Border sentry contains hope, remains wary WAR IN THE GULF


ON THE IRAQ-KUWAIT BORDER -- A grin spread across the face of Sgt. John Sanchez when he heard the results of the cease-fire talks.

But then it disappeared with the habit of a man who has learned in the desert sand to be wary.

"I don't know," he cautioned. "Doesn't fit. Sounds too good to be true."

Sergeant Sanchez was guarding the border as talks between allied and Iraqi military commanders occurred in a tent five miles away.

He wants to go home to Denver, Iowa, or at least to his home base of Fort Riley, Kan. But he permitted no optimism: "I think we'll be here for a while longer."

It has been a war of mixed emotions for Sergeant Sanchez, a 27-year-old with a friendly smile and a round face that completes the circle of his helmet.

His armored unit, part of the "Big Red One" 1st Infantry Division, fired shots only to hurry surrendering Iraqi soldiers out of their trenches, and the only injuries to his men were from accidents.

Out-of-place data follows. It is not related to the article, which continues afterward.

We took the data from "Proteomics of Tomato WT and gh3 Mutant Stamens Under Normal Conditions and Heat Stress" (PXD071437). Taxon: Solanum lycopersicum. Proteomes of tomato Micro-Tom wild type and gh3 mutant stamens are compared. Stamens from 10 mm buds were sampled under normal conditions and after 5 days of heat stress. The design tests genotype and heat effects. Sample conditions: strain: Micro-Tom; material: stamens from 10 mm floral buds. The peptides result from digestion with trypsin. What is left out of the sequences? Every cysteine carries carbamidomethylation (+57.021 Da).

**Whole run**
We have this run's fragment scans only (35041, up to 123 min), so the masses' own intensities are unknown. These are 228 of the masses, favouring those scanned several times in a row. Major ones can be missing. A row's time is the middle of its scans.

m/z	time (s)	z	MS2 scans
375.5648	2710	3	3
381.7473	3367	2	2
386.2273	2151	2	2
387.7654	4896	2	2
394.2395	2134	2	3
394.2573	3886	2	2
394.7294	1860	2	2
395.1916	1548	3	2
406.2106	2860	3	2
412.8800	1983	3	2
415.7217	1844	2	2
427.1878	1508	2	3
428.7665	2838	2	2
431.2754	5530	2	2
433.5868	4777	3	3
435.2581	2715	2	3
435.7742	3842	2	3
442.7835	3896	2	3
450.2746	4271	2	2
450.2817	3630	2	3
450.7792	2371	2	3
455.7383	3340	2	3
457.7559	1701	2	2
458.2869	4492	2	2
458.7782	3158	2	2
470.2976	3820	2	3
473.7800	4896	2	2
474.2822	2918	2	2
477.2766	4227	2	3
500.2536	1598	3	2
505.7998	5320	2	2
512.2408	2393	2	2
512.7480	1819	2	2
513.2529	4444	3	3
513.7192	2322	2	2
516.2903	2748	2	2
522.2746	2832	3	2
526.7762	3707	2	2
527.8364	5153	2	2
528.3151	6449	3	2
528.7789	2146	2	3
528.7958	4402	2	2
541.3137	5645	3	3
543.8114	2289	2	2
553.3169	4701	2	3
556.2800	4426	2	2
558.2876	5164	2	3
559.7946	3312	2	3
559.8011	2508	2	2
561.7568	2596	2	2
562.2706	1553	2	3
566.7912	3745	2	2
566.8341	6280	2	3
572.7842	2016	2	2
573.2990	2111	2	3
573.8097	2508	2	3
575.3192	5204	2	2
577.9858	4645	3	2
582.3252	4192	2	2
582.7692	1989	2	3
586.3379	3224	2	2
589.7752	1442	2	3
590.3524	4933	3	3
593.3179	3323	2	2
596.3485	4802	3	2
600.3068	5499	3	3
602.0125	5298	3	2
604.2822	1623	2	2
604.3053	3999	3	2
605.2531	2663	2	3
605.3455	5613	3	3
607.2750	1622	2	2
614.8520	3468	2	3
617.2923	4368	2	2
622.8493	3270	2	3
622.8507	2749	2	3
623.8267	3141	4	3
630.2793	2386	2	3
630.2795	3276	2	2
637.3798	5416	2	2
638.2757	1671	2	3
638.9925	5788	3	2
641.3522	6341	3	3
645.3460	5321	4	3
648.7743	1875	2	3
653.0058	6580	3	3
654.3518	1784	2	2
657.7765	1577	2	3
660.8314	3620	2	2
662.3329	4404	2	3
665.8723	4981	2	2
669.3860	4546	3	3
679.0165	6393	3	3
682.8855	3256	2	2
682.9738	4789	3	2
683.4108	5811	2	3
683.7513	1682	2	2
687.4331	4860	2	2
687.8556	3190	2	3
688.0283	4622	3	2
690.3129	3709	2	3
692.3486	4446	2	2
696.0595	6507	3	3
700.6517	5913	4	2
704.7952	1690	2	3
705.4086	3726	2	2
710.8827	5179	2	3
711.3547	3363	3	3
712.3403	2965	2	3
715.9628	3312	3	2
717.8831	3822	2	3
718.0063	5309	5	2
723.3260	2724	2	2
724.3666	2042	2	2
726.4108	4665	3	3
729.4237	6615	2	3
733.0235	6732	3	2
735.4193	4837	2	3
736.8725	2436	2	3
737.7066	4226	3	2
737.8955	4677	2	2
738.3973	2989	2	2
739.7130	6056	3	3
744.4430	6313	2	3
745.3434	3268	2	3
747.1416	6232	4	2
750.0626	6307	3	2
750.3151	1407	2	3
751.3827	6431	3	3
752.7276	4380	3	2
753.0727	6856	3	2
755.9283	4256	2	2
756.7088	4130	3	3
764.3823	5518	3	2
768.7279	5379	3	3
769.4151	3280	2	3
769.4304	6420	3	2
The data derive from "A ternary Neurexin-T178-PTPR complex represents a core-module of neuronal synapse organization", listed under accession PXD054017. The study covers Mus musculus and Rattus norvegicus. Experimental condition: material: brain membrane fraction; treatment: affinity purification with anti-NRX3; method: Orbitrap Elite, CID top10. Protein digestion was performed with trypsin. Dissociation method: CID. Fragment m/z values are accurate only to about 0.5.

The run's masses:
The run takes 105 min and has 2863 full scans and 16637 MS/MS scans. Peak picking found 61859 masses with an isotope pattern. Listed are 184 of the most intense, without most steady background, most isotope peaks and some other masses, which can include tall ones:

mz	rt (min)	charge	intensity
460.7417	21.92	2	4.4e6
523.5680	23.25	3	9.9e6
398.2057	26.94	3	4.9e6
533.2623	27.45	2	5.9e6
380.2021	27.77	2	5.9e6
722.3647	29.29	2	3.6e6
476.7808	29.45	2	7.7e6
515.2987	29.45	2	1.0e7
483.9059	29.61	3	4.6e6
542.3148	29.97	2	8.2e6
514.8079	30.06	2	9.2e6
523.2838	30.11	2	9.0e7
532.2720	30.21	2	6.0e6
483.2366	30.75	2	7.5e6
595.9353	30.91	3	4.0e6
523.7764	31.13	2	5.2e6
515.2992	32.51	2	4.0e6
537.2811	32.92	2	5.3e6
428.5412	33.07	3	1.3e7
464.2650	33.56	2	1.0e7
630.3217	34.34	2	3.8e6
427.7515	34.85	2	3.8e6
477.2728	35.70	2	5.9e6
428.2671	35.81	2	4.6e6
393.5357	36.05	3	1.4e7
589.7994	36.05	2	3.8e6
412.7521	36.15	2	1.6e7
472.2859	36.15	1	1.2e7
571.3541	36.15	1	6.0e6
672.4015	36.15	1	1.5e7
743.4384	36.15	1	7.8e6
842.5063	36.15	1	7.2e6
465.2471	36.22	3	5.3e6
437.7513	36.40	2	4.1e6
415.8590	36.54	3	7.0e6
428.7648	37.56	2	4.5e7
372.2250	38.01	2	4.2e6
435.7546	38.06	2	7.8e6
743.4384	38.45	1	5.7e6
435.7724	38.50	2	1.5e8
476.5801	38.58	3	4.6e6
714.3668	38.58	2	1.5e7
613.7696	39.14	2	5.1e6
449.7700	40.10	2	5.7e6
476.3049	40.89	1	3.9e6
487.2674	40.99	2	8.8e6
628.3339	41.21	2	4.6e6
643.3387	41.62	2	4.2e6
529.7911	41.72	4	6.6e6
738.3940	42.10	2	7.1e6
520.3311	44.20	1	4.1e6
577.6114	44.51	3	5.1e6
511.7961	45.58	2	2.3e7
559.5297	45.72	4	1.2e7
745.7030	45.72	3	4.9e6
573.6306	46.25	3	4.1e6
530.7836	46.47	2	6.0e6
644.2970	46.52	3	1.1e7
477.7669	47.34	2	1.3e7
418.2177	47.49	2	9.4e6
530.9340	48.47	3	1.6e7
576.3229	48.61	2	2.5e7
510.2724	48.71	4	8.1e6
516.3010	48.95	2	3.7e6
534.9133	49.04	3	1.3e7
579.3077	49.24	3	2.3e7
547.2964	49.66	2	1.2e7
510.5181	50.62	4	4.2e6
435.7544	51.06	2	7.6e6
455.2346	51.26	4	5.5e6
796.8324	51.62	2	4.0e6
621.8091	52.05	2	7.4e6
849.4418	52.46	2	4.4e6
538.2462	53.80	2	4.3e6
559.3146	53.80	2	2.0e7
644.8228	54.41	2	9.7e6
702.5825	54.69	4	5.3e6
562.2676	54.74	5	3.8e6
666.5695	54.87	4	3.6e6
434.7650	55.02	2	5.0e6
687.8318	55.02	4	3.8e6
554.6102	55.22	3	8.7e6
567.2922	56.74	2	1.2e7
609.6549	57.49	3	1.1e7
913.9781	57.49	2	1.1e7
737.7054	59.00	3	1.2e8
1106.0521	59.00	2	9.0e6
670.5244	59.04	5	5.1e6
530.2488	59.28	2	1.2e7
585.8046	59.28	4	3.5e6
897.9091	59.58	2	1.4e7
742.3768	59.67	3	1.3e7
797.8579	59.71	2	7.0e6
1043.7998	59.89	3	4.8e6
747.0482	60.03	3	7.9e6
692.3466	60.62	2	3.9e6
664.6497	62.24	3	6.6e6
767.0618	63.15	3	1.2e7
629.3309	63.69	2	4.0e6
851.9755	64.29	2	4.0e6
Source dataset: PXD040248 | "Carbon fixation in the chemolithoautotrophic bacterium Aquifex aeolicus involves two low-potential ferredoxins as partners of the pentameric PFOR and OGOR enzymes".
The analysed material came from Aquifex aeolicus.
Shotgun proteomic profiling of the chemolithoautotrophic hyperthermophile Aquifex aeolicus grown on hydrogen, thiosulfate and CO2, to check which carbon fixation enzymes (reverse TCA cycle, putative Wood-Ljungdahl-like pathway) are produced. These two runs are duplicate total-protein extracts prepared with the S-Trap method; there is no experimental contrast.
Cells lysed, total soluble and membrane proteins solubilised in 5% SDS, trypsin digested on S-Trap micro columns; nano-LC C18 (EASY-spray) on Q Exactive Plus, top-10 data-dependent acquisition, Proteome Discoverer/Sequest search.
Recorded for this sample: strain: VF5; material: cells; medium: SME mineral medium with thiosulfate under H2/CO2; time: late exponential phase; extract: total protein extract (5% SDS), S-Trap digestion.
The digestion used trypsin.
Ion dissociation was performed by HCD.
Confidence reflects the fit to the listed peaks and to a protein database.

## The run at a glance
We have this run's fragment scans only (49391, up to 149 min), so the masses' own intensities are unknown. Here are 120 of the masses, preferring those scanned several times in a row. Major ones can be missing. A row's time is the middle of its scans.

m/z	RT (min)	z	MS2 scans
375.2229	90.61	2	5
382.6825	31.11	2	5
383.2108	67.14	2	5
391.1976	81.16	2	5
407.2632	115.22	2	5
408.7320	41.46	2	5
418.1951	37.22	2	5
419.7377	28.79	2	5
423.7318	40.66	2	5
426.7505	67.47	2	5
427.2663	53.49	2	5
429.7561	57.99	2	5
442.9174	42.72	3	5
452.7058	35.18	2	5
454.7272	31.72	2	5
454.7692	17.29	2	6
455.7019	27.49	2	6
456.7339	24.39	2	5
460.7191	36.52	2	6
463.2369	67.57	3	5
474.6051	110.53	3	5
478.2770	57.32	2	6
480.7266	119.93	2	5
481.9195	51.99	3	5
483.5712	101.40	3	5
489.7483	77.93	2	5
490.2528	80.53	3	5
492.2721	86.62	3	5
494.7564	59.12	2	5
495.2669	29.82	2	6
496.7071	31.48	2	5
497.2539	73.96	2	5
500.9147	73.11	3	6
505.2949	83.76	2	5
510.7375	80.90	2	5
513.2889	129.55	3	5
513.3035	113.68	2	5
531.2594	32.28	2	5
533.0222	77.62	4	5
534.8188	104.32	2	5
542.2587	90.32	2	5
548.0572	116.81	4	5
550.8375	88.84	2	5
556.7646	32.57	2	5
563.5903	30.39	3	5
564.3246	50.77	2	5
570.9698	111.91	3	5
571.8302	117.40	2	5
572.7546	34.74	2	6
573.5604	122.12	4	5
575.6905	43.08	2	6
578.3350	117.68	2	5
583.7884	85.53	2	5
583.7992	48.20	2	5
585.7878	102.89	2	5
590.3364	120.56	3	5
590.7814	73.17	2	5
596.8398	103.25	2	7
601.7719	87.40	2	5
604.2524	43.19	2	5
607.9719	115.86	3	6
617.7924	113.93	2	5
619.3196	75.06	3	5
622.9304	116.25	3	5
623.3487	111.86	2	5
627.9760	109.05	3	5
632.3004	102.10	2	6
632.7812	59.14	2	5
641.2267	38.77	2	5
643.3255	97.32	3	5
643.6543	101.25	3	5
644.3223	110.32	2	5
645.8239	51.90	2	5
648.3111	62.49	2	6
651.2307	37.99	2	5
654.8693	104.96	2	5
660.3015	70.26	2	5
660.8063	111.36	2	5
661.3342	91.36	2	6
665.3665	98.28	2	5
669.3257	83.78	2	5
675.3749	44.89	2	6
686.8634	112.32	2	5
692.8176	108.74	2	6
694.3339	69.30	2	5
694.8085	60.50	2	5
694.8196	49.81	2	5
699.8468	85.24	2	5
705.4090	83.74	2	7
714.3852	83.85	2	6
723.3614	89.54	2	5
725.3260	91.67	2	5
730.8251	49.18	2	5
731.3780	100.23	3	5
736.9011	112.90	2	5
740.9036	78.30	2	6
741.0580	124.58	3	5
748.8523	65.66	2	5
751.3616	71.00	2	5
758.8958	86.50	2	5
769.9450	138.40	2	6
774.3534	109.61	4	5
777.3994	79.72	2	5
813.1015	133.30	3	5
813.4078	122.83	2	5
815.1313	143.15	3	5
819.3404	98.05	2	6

But the elation of those facts was sobered by the face-to-face meeting with the enemy, he said.

He saw his first two Iraqi soldiers from atop his Bradley Fighting Vehicle as he prepared to rush through the breach of earthen defenses. The enemy had their hands held high.

"It was depressing," Sergeant Sanchez admitted. "When you say soldier, I have in mind people like us. But the Iraqis had mix-and-match uniforms. One of them wore flip-flops. You could tell they were hungry and thirsty and scared. I felt sympathy for them."

As he approached the two men, he looked back and saw a bristling line of tanks and a hovering row of Cobra helicopters. "Talk about overkill," Sergeant Sanchez said.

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